National Aviation Week got off to a flying start on August 19th—and who better to celebrate it with than Paul Rudolph!
But hold on. Other architects have clear connections with flight. Eero Saarinen, Helmut Jahn, Minoru Yamasaki, I.M. Pei, and SOM (and, most recently, Zaha Hadid) designed some great Modern airport terminals. And Le Corbusier and Wright included aviation imagery (and fantasy) into their manifestos and projections of future living.
Other futurists incorporated airships into inventive notions of how constrution would proceed in days to come, as in this example from Buckminster Fuller:
Rudolph never completed an airport. But he certainly did propose one—and it was a design with strong architectural character and inventive ideas.
Paul Rudolph: The Florida Houses, by Christopher Domin and Christopher King, is an indispensable resource for learning about the first phase of Rudolph’s career. Although the book focuses on his residential designs—the preponderance of the commissions Rudolph was receiving then—it also includes his work on other building types: schools, restaurants, beach clubs, an office building—and an airport.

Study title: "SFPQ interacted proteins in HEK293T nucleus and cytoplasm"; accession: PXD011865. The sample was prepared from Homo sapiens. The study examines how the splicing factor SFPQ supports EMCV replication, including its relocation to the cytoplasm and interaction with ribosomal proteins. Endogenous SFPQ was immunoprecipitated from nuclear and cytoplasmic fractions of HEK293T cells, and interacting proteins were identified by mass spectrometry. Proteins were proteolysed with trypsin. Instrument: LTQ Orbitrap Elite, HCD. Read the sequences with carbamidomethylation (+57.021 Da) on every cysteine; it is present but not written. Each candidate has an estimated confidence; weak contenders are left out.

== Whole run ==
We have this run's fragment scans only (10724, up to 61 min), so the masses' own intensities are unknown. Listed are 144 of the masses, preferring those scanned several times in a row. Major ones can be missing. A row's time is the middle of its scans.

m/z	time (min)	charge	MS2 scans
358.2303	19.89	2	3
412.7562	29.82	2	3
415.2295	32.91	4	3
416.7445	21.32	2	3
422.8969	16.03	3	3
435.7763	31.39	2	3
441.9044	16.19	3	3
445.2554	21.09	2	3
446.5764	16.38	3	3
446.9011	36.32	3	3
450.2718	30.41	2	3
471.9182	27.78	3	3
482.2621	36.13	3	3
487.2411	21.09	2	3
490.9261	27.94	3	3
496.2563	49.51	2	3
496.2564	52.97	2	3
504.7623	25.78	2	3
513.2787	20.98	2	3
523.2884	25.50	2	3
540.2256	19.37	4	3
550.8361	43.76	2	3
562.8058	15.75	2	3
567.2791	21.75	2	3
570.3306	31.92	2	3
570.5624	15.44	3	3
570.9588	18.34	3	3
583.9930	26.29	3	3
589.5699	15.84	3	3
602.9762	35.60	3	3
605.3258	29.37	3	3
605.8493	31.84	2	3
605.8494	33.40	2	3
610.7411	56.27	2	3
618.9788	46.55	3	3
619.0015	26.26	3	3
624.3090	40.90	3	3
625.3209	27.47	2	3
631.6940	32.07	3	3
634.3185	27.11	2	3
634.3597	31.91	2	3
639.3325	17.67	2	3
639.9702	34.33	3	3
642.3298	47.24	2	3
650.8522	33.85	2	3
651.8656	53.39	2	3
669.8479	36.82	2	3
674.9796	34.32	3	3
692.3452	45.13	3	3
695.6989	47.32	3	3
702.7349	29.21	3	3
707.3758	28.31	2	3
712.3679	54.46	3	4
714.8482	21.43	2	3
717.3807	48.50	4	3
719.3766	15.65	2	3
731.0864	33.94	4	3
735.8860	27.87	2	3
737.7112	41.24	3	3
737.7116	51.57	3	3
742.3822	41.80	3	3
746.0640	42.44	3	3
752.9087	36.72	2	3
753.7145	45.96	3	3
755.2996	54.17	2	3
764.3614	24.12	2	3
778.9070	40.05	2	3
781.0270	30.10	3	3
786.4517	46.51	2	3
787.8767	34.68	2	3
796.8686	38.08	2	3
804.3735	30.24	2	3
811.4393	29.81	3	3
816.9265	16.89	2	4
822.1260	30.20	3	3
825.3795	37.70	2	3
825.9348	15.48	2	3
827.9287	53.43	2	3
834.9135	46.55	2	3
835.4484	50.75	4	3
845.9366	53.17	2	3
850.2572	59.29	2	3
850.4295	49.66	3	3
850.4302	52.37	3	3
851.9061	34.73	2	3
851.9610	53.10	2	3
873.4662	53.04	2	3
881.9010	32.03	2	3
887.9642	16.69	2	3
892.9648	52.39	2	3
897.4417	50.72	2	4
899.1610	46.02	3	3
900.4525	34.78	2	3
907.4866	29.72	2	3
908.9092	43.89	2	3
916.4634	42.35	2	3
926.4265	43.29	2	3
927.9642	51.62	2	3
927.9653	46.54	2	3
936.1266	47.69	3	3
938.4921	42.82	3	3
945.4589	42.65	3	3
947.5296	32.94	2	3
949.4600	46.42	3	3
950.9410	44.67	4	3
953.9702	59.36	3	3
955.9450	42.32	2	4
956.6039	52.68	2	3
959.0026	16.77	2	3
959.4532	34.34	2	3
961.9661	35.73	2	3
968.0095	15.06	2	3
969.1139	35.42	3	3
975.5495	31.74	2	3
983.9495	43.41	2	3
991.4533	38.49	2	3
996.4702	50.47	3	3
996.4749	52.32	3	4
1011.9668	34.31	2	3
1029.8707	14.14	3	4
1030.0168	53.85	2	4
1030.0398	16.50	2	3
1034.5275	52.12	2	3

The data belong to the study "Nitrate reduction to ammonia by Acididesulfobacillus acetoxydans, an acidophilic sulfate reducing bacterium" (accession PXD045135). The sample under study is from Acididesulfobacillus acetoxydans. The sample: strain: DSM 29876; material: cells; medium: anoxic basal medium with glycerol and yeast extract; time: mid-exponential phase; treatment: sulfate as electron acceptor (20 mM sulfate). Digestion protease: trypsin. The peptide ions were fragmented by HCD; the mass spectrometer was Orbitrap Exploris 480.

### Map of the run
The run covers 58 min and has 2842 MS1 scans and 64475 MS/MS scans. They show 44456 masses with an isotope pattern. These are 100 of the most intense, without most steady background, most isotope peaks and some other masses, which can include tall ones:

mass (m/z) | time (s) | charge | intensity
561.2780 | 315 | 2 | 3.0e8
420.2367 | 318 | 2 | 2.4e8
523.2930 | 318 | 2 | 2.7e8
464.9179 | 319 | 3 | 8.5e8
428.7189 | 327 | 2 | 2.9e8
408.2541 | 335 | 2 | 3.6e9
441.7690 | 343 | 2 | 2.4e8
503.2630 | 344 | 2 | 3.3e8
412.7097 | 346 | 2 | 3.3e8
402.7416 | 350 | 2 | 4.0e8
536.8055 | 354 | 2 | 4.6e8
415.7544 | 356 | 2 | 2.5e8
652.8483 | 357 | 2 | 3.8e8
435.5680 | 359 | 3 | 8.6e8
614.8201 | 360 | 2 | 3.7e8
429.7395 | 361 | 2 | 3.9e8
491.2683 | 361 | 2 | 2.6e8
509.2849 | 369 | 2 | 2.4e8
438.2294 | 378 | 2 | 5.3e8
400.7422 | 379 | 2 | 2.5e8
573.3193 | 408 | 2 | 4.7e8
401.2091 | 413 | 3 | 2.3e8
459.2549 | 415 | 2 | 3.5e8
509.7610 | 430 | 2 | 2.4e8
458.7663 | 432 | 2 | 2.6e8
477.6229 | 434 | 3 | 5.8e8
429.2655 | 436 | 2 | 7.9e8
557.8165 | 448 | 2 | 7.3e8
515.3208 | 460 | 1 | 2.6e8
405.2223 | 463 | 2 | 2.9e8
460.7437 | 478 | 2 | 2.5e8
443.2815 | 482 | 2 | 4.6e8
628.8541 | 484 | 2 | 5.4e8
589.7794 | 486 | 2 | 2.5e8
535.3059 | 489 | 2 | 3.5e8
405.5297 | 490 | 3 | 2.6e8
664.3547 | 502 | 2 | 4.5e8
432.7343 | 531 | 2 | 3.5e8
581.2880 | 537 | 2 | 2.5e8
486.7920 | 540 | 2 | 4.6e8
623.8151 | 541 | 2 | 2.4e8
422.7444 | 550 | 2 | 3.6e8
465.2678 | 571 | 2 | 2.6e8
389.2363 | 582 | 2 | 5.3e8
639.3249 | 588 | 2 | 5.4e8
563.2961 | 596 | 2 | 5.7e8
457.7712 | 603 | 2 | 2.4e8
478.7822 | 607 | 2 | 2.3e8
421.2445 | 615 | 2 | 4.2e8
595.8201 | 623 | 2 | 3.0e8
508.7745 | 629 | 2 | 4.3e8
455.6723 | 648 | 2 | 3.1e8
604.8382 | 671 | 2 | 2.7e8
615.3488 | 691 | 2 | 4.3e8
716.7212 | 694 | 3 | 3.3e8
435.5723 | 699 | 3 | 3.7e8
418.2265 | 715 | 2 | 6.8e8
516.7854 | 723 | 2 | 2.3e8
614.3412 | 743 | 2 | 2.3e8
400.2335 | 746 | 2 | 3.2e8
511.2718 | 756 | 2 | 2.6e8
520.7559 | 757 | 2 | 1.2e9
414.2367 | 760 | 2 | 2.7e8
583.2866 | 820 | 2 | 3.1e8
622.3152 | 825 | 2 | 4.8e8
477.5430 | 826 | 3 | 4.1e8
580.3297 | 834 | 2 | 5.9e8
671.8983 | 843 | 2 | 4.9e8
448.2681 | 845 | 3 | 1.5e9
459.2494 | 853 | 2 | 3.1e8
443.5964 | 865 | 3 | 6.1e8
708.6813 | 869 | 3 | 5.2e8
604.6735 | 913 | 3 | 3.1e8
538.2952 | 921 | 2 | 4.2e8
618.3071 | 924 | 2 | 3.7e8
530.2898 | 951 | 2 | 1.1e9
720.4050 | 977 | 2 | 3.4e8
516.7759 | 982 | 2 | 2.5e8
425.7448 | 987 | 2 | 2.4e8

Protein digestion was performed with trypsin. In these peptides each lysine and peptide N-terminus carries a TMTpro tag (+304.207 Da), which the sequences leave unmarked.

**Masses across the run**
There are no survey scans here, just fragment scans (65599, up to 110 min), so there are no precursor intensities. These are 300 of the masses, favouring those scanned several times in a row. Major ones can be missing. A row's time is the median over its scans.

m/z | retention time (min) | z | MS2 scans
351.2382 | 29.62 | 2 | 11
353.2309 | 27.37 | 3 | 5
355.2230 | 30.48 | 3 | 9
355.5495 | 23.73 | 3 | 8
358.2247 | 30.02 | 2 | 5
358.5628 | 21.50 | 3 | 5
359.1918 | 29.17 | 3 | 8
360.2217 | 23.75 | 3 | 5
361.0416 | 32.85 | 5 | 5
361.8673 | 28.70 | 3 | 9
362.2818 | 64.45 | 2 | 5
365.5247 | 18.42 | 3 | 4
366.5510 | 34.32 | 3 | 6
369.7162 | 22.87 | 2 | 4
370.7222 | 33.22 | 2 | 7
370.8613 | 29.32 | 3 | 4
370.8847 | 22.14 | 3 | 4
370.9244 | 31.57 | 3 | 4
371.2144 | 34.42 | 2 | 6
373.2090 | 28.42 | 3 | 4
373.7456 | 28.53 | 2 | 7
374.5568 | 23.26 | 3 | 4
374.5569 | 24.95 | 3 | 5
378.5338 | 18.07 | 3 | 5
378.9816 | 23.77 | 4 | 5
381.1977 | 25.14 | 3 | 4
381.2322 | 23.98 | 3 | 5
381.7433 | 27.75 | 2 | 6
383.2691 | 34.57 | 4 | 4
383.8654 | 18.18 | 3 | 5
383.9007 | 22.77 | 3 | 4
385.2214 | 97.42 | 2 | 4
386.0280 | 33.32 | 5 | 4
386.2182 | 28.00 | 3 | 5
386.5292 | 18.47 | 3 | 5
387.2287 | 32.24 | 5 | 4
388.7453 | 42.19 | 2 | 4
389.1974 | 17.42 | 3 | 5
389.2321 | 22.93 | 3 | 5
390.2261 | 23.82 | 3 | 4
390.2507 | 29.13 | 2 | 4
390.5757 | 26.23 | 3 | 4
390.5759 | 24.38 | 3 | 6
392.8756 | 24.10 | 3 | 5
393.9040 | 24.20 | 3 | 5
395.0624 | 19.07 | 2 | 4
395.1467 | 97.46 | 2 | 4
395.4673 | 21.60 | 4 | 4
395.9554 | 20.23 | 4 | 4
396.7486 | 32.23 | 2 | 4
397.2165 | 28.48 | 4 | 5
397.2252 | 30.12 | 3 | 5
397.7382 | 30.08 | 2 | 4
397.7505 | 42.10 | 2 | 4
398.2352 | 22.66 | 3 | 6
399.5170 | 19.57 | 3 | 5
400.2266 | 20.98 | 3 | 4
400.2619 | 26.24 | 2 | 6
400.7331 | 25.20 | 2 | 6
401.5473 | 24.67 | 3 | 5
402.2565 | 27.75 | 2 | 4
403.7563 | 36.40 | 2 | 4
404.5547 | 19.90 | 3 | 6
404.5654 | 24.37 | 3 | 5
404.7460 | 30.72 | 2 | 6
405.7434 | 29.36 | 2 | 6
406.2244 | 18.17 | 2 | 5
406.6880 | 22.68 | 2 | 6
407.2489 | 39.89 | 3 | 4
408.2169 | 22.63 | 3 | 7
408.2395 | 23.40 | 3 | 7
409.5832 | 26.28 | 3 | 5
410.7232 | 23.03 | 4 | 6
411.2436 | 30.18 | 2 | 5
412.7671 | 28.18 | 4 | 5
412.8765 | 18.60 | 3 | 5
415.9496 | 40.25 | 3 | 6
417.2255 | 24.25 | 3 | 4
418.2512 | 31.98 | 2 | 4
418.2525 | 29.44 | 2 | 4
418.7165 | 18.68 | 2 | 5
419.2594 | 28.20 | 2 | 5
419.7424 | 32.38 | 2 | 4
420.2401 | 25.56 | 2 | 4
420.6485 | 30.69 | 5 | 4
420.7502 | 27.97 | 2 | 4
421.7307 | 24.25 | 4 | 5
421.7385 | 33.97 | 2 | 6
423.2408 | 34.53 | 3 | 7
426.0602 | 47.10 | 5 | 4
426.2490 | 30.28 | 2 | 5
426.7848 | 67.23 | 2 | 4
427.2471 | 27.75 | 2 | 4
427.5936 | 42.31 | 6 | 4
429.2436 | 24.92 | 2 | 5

According to Domin’s and King’s book, Rudolph’s proposed terminal would have replaced a “primitive” existing structure, and the new building would have included “…an air traffic control tower, overnight accommodations, eating facilities, and a large swimming pool to accommodate the weary traveler.” Moreover, according to an Architectural Record article of February 1957, “The qualities of lightness and precision felt necessary to an airport have been sought throughout.”—and this was conveyed by the use of open web columns and trusses.
The building, as designed, did not proceed due to budgetary issues—but we can still see that Rudolph was as inspired by aviation as many of the other master architects of his age. So let’s celebrate National Aviation Week with a toast to Paul Rudolph’s aerial aspirations!